- Do have scheduled awakenings. If your child has a pattern of night terrors at a certain time, you can wake up your child before the night terror. Because night terrors happen in the early phases of sleep, one way to disrupt them is to wake your child before the time that s/he has a night terror.
- Figure out when your child’s night terrors usually happen. Then, gently wake up your child about 30-minutes before the expected night terror. You might go into your child’s room, and gently wake them with a hug or a kiss. Keep your child awake (e.g. have your child sit up, talking with your child) for a few minutes before letting him/her go back to sleep.
- Do support your child with stress. Although stress doesn’t cause night terrors per se, being under stress can worsen night terrors, so dealing with stress is important.
- Help (your child) figure out what is stressful in his/her life. The usual stresses in a child’s life include school (teachers, schoolwork, peers, friends, bullies) and home (parents, siblings, and any other family stresses like separation/divorce). Ask your child what bugs him/her.
- Come up possible ways to deal with or reduce the stress.
- Don’t let your child get overtired. Make sure that your child doesn’t get overstimulated, or overwhelmed from too many activities. Make sure that you keep the same, usual regular bedtime routine so that your child can get enough rest.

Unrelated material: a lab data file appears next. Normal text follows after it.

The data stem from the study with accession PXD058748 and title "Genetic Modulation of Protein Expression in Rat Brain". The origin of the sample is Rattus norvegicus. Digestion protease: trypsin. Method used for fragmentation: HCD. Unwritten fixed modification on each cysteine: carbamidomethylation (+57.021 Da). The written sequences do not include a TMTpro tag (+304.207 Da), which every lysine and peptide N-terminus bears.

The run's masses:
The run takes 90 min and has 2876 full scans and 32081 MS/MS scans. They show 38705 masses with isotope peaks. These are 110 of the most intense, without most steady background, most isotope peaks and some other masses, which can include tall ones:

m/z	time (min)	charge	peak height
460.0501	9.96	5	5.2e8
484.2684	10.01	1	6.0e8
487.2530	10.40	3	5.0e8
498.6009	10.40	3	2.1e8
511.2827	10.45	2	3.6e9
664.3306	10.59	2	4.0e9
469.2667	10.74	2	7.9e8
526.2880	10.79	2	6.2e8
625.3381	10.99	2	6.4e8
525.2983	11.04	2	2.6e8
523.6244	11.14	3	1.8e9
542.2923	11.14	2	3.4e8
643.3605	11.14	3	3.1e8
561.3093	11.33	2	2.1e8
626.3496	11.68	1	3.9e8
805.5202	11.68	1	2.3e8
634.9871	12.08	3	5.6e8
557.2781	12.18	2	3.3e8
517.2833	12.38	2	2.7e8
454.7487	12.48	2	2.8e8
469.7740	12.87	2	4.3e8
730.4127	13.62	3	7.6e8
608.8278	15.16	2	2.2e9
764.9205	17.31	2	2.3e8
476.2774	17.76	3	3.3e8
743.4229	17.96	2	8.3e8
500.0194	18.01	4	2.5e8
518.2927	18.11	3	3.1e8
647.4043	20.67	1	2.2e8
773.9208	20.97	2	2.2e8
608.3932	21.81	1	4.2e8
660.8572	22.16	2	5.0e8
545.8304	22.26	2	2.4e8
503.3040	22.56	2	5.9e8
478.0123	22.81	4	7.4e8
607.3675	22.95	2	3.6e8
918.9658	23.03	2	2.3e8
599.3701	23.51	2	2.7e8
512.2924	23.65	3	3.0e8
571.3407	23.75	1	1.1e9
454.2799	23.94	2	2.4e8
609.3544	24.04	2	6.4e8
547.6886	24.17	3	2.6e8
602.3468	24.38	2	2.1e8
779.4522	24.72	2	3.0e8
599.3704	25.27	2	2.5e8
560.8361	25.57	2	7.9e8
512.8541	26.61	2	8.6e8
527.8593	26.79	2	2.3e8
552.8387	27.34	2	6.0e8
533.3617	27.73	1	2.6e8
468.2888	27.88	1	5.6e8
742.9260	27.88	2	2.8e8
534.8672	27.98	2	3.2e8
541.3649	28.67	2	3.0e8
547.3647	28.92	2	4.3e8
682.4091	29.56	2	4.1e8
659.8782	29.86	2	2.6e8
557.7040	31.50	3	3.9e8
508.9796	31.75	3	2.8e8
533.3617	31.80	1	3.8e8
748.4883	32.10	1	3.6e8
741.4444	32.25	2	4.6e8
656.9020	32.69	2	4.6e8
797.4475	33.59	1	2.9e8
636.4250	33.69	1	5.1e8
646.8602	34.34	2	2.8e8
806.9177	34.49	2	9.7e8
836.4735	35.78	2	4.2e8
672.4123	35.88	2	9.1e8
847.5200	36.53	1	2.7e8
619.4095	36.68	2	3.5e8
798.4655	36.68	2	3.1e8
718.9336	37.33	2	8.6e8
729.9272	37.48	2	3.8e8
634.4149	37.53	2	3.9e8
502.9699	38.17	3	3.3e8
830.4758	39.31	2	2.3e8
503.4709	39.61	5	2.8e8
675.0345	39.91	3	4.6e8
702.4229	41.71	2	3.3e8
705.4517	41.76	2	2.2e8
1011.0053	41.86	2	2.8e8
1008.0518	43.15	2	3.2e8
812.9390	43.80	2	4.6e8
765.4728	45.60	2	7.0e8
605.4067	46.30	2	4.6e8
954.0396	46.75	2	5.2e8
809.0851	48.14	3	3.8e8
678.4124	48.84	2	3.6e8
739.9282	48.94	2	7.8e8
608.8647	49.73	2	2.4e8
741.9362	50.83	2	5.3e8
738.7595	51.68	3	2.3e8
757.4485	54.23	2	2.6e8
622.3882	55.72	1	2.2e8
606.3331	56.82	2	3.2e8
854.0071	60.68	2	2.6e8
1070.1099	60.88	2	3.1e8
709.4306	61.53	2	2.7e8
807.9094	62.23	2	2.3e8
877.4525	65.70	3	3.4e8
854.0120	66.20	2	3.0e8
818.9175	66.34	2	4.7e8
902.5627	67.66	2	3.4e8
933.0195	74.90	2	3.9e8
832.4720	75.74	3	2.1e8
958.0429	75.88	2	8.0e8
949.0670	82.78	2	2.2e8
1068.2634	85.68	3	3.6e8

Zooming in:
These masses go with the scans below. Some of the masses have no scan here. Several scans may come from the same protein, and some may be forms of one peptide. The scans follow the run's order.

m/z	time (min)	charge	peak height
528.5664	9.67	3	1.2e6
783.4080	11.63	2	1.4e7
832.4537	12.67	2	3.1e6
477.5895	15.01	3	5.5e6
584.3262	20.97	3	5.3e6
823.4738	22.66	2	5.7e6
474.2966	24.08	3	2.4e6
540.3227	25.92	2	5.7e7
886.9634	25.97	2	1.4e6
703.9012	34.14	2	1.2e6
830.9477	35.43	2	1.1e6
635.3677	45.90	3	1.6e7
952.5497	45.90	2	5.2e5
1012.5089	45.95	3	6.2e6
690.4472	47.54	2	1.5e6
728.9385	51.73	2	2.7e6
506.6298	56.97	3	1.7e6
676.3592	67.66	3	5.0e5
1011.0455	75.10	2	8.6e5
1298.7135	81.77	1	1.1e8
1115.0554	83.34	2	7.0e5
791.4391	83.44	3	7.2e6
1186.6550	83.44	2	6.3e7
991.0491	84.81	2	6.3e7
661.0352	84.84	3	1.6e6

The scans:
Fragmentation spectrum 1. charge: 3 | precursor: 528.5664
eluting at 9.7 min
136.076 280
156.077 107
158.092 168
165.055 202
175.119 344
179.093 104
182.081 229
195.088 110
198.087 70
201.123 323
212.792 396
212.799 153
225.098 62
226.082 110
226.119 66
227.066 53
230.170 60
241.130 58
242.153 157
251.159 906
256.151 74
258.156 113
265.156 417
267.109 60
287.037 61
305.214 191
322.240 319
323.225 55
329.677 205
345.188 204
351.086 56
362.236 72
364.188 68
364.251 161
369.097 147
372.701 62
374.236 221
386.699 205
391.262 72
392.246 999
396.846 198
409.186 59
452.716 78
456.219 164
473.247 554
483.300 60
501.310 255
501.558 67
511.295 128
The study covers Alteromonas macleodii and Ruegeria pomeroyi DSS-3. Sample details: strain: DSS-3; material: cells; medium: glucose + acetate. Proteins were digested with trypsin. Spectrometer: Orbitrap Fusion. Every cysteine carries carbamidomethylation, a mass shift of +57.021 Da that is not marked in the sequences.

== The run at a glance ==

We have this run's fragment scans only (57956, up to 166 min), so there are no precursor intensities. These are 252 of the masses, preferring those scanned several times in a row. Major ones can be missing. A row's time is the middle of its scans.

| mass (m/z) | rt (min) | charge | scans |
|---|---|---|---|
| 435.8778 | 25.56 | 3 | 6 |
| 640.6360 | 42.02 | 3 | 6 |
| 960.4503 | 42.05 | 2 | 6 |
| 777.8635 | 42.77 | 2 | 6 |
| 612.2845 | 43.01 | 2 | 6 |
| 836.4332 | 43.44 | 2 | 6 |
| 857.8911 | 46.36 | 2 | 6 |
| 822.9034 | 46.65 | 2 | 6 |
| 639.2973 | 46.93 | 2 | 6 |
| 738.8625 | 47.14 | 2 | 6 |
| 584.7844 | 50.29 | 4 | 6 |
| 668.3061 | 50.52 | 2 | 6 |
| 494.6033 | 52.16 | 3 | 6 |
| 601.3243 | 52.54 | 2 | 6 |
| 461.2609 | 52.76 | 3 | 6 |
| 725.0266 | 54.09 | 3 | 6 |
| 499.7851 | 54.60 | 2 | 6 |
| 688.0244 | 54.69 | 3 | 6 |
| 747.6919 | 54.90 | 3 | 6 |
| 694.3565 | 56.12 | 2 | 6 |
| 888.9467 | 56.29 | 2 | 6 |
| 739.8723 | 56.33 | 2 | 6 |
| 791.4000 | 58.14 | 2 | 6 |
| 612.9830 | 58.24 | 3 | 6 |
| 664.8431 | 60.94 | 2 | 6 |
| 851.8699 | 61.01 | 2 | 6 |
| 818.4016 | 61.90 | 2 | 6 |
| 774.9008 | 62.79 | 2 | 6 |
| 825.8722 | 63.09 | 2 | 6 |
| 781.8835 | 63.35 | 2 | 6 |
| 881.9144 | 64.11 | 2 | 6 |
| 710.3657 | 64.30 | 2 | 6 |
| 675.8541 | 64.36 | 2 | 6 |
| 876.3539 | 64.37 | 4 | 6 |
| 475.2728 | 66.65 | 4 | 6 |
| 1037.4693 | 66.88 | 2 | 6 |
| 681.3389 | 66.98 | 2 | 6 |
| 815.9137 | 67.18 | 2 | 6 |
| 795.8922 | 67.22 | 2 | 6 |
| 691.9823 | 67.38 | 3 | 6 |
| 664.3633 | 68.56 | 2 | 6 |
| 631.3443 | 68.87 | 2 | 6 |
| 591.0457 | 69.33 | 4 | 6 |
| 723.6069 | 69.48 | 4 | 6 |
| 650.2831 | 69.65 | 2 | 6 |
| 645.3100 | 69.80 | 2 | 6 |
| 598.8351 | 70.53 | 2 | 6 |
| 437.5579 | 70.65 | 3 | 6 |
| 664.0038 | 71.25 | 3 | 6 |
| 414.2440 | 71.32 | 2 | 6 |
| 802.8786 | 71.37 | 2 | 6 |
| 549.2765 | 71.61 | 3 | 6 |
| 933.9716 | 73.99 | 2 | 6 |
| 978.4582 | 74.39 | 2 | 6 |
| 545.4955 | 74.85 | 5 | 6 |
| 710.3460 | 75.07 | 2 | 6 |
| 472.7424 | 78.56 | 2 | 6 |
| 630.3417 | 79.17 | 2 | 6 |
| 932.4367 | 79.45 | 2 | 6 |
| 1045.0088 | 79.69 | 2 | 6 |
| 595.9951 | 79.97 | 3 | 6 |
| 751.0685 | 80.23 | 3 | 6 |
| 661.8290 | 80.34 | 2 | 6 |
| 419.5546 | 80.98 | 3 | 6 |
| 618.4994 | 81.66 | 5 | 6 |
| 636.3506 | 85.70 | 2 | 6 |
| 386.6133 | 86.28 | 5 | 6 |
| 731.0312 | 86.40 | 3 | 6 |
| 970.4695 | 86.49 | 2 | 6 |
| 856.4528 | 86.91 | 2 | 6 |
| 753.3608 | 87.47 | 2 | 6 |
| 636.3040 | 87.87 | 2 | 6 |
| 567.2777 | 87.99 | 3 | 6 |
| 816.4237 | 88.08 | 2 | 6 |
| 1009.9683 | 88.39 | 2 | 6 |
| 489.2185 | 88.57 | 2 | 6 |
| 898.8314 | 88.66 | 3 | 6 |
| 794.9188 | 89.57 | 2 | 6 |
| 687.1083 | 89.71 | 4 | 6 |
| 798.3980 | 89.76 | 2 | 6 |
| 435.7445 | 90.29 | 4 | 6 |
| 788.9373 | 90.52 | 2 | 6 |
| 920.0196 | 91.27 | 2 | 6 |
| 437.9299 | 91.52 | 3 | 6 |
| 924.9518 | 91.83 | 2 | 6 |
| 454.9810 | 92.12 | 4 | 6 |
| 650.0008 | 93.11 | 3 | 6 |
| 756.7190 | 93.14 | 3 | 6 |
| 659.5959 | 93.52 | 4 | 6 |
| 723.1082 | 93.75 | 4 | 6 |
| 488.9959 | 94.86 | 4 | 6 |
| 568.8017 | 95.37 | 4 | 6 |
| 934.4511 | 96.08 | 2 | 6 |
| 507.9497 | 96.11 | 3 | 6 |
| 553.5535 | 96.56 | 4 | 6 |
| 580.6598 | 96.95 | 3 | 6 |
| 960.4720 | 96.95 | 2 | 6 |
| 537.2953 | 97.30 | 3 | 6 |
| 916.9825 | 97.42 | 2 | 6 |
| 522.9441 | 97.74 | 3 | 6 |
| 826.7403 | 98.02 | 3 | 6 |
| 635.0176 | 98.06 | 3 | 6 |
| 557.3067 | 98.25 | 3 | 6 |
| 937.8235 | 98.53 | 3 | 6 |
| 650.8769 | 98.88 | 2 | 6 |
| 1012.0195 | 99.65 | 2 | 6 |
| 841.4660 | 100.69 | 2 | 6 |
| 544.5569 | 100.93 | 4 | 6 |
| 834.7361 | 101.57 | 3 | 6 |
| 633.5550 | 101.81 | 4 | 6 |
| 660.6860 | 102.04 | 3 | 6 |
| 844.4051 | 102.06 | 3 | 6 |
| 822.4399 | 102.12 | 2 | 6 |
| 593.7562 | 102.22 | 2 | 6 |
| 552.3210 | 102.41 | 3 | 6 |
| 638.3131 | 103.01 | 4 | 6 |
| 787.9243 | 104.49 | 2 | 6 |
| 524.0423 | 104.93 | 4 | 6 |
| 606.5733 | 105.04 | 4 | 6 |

- Don’t shake or shout at your child. Night terrors are not your child being bad. Shaking or shouting doesn’t work and only makes your child more distressed.
Are there symptoms of night terrors that are so severe that it is disrupting your child’s sleep (or affecting the family)?
- If so, then have your child seen by a primary care provider (e.g. family physician). Your primary care provider can help make sure that there aren’t any other medical problems (such as sleep condition or epilepsy), as well as refer to any other specialists/professionals as needed.
Written by health professionals at the Children’s Hospital of Eastern Ontario (CHEO). Special thanks to Dr. Erick Sell, Neurologist, CHEO.
Information in this pamphlet is offered “as is” and is meant only to provide general information that supplements, but does not replace, the information from a health professional. Always contact a qualified health professional for further information in your specific situation or circumstance.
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Date of Last Revision: Oct 24, 2020